Manage Your Marketing: Your Brand Versus Your BrandA few years ago, a client approached us and said, “We want to put together an ad that is pretty aggressive. We have been making these really reliable products out of very durable materials for years and years, and the products our competitors are making just simply are not of the same caliber. We want an ad that really emphasizes the differences between our products and the other products on the market.” We obliged, of course, and the ad started to run in key industry publications. A few months later, the same client approached us. They wanted us to create a new ad. This time the message was quite different. Now our client was promoting a new product, and it was much more similar to other products that had been on the market. In other words, the message of this new ad needed to be diametrically opposed to the ad we had just developed, and this needed to be accomplished without making our client look bad.
The fact is, companies run into these kinds of complexities all of the time. We perpetually are asked by clients to establish a marketing plan that promotes a product that for the most part would compete with other products of theirs. Sometimes the company has decided that they want to provide a lower (or higher) cost product to better compete with the competition. Sometimes the company has received feedback from customers that an alternative product is desired, or sometimes the sales team pressures the company to increase the available portfolio of products to make a more powerful sales pitch. Whatever the reason, the onus falls on the marketing team to make the whole campaign make sense.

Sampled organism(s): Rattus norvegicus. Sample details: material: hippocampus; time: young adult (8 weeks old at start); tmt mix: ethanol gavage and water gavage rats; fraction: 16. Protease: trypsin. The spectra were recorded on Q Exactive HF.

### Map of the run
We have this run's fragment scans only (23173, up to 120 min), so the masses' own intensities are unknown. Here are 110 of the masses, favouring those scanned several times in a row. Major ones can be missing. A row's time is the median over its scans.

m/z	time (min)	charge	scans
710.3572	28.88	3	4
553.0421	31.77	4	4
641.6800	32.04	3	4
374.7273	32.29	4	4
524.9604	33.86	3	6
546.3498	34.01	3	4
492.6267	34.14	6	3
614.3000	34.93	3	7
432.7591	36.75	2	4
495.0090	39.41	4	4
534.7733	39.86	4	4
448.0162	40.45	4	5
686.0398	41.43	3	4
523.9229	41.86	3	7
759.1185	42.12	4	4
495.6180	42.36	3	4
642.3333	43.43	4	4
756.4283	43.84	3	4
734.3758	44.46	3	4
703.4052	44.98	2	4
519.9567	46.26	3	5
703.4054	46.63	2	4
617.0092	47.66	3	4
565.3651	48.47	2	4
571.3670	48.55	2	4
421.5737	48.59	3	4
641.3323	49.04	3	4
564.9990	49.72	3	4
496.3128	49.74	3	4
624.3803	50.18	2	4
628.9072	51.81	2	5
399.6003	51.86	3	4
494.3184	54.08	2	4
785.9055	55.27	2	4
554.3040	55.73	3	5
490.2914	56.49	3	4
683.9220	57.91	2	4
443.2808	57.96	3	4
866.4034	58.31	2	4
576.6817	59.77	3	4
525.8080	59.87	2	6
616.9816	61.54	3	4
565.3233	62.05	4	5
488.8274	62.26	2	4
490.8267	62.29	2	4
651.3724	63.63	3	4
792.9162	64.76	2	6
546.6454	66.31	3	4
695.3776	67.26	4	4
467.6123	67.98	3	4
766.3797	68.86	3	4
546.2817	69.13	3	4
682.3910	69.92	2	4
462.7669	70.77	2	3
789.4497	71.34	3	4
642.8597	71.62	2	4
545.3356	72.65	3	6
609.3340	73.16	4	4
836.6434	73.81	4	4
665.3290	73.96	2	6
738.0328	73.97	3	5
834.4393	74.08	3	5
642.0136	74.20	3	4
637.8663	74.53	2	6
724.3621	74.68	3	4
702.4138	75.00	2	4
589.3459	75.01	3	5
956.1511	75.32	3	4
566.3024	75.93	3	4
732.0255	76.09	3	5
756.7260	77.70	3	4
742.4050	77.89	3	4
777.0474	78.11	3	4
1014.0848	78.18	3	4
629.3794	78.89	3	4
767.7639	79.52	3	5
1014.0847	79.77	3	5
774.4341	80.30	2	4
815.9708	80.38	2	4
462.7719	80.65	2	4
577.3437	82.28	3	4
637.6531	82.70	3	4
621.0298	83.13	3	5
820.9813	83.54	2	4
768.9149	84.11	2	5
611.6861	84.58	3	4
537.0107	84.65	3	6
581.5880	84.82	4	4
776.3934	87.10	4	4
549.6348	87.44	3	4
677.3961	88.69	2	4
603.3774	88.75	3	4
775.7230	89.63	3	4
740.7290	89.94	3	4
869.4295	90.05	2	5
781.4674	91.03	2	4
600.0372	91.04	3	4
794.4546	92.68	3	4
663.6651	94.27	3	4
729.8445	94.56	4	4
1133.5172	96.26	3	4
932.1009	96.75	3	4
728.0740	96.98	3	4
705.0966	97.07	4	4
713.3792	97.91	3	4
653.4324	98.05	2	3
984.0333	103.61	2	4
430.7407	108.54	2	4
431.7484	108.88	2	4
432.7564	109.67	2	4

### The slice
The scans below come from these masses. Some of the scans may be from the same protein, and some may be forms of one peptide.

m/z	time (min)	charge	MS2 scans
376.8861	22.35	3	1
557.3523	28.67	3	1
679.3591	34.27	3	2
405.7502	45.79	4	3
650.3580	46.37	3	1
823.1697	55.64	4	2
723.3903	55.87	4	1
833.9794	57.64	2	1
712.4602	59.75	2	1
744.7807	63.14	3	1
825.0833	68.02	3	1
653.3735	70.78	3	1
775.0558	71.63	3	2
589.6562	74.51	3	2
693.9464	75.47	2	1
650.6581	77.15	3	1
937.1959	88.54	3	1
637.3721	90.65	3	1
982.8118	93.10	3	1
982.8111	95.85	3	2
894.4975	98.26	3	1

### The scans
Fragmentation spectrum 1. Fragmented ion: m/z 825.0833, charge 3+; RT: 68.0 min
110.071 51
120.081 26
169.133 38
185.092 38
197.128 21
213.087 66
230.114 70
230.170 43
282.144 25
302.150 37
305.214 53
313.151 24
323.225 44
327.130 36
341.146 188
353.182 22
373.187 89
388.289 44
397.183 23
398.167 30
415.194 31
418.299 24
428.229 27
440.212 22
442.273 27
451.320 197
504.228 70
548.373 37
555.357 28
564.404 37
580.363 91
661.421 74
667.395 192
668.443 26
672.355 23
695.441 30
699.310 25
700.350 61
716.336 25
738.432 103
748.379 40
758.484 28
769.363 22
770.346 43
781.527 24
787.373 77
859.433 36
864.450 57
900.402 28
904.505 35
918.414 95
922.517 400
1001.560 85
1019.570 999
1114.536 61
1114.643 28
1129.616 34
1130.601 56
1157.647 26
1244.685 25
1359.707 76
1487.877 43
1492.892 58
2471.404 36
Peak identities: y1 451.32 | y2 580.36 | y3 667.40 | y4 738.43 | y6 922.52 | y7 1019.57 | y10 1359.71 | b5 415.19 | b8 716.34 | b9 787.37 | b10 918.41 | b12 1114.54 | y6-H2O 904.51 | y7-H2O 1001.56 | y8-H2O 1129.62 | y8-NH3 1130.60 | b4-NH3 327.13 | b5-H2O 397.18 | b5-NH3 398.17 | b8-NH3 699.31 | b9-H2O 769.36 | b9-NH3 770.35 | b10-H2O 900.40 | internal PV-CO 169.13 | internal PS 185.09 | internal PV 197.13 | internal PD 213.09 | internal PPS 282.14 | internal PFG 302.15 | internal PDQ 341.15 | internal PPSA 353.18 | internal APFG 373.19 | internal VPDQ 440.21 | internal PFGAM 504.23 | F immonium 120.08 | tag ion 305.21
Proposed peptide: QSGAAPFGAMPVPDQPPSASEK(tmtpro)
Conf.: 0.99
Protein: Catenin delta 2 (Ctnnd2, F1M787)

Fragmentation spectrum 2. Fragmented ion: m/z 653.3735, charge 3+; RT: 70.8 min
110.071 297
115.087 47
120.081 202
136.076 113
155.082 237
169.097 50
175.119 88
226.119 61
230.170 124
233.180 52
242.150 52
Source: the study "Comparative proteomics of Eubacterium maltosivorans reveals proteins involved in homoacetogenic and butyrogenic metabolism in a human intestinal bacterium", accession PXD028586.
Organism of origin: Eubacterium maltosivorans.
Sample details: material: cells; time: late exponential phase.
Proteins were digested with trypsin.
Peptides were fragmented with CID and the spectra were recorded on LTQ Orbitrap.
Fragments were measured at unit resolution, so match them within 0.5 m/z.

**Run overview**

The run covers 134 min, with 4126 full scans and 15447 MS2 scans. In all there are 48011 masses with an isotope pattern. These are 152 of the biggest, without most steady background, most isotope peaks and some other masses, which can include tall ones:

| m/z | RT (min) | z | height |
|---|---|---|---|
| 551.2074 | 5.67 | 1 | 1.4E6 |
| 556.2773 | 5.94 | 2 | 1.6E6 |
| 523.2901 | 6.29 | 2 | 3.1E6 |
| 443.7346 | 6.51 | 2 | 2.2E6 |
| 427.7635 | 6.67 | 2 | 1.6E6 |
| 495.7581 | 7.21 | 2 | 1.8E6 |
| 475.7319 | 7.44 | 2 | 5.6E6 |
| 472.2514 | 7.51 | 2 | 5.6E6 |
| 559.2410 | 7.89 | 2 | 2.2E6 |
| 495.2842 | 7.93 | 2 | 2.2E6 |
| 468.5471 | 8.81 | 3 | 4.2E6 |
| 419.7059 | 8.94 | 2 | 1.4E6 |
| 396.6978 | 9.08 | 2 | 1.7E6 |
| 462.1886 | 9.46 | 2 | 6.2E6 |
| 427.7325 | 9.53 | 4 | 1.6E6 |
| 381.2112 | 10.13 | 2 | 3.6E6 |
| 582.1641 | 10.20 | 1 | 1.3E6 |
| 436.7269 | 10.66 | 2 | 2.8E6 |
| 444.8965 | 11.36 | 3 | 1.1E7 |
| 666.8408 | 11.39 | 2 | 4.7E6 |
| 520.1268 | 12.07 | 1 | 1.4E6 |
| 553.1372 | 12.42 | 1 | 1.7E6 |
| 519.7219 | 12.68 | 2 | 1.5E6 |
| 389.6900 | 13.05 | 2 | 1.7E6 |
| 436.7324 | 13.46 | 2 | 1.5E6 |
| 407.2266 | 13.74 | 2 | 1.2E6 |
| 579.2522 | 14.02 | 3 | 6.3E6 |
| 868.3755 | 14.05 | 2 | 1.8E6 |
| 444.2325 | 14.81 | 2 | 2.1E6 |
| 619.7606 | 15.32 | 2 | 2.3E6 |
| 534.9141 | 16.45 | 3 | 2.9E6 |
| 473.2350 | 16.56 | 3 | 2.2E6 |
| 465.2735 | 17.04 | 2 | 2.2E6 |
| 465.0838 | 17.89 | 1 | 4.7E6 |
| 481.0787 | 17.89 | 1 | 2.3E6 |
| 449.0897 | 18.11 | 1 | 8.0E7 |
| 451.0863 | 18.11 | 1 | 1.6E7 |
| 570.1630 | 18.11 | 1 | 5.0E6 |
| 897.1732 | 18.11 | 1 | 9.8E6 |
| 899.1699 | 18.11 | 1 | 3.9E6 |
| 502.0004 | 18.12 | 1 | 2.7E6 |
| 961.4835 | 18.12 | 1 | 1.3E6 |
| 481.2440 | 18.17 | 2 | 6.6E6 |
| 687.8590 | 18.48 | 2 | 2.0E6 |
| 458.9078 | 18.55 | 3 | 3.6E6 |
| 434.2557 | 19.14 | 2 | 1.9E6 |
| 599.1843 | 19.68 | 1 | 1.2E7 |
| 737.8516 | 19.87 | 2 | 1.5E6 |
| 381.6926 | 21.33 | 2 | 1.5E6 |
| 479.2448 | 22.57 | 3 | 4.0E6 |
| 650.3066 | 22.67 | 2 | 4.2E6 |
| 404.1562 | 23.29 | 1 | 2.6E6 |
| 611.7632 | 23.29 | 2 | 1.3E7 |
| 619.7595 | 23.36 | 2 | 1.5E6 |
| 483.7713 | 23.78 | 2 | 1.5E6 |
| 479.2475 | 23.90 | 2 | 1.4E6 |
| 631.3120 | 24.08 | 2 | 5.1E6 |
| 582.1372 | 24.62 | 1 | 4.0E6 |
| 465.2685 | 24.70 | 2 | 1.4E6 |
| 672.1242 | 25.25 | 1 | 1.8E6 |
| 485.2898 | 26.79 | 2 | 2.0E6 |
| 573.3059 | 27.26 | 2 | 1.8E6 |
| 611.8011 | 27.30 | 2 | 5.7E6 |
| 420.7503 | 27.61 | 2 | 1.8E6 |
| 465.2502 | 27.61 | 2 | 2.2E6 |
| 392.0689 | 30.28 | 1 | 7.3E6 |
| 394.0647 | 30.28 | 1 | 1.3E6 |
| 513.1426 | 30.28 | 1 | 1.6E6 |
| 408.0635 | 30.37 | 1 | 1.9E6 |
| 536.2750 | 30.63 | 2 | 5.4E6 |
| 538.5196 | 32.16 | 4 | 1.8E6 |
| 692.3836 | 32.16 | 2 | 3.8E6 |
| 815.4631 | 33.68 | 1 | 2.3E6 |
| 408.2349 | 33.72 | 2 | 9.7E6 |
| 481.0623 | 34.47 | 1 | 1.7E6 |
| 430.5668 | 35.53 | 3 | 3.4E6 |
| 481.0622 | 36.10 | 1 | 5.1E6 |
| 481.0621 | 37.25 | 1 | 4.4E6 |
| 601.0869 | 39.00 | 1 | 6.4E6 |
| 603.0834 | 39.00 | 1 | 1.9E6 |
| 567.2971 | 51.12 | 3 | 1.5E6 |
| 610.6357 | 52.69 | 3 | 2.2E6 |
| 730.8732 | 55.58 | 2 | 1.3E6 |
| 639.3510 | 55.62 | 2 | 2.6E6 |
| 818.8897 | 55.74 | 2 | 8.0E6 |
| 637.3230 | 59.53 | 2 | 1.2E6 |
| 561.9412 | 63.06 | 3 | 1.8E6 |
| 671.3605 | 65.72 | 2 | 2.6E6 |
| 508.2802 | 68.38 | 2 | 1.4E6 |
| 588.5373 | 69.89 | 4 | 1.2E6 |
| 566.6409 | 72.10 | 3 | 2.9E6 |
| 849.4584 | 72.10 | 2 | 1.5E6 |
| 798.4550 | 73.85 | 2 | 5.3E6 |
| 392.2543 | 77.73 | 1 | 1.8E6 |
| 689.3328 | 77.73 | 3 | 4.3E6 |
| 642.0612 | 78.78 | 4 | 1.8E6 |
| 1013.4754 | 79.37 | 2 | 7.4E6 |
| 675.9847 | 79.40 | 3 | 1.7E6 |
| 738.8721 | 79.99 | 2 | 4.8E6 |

What questions do the company as a whole need to understand before approaching this tricky landscape? Here are some suggestions.
1. If the new product is not entirely replacing the existing product, how will the two be positioned in relation to each other? This is a question that needs to be answered the same way from the sales team to the marketing team to the C-Suite. This is especially true if the new product is going to be promoted as the better option. If it is better, how will the original product be promoted?
2. How has the existing product been promoted in the past? Ideally, you will be able to promote the new product in ways that will not appear contradictory to what you have said in the past. If, for example, you touted the material your first product was made of perpetually, you may not want to make a case that the material your new product is made of is far better and more beneficial.
3. How will this new offering impact your customers? In effect, this question can also be expanded to ask, “How will this new offering impact your sales team and your customer service team?” Make sure that your promotion of the new product accentuates the positive as seen by your customers. One common way to deal with apparently contradictory products is to tell customers that they now can purchase either kind of product from just one source.
4. Are your products going to be priced differently? If your company’s new product is going to be priced substantially higher than what your customers have been used to with your existing product, you need to make a strong case for why they should be willing to invest those additional dollars. Moreover, you need to make sure all departments and personnel avoid words like “cheaper” when discussing both product options at the same time. Find words with more positive interpretations to outline the differences.
The single most important thing to remember when promoting diametrically opposed products is that everyone in your company needs to have the same message. If your ads are promoting the new product as a higher quality than your first product, your sales team also needs to hold true to that message. If your customer service department receives a complaint about the pricing of the new product, they need to know how the rest of the company is responding to such complaints. Organization and communication are key.
Has your company ever launched a product that seemed to contradict what your company had stood for in the past? How did you handle that challenge? We’d love to hear from you!
Image Credit: https://www.flickr.com/photos/17548912@N00/2267888653/ via Creative Commons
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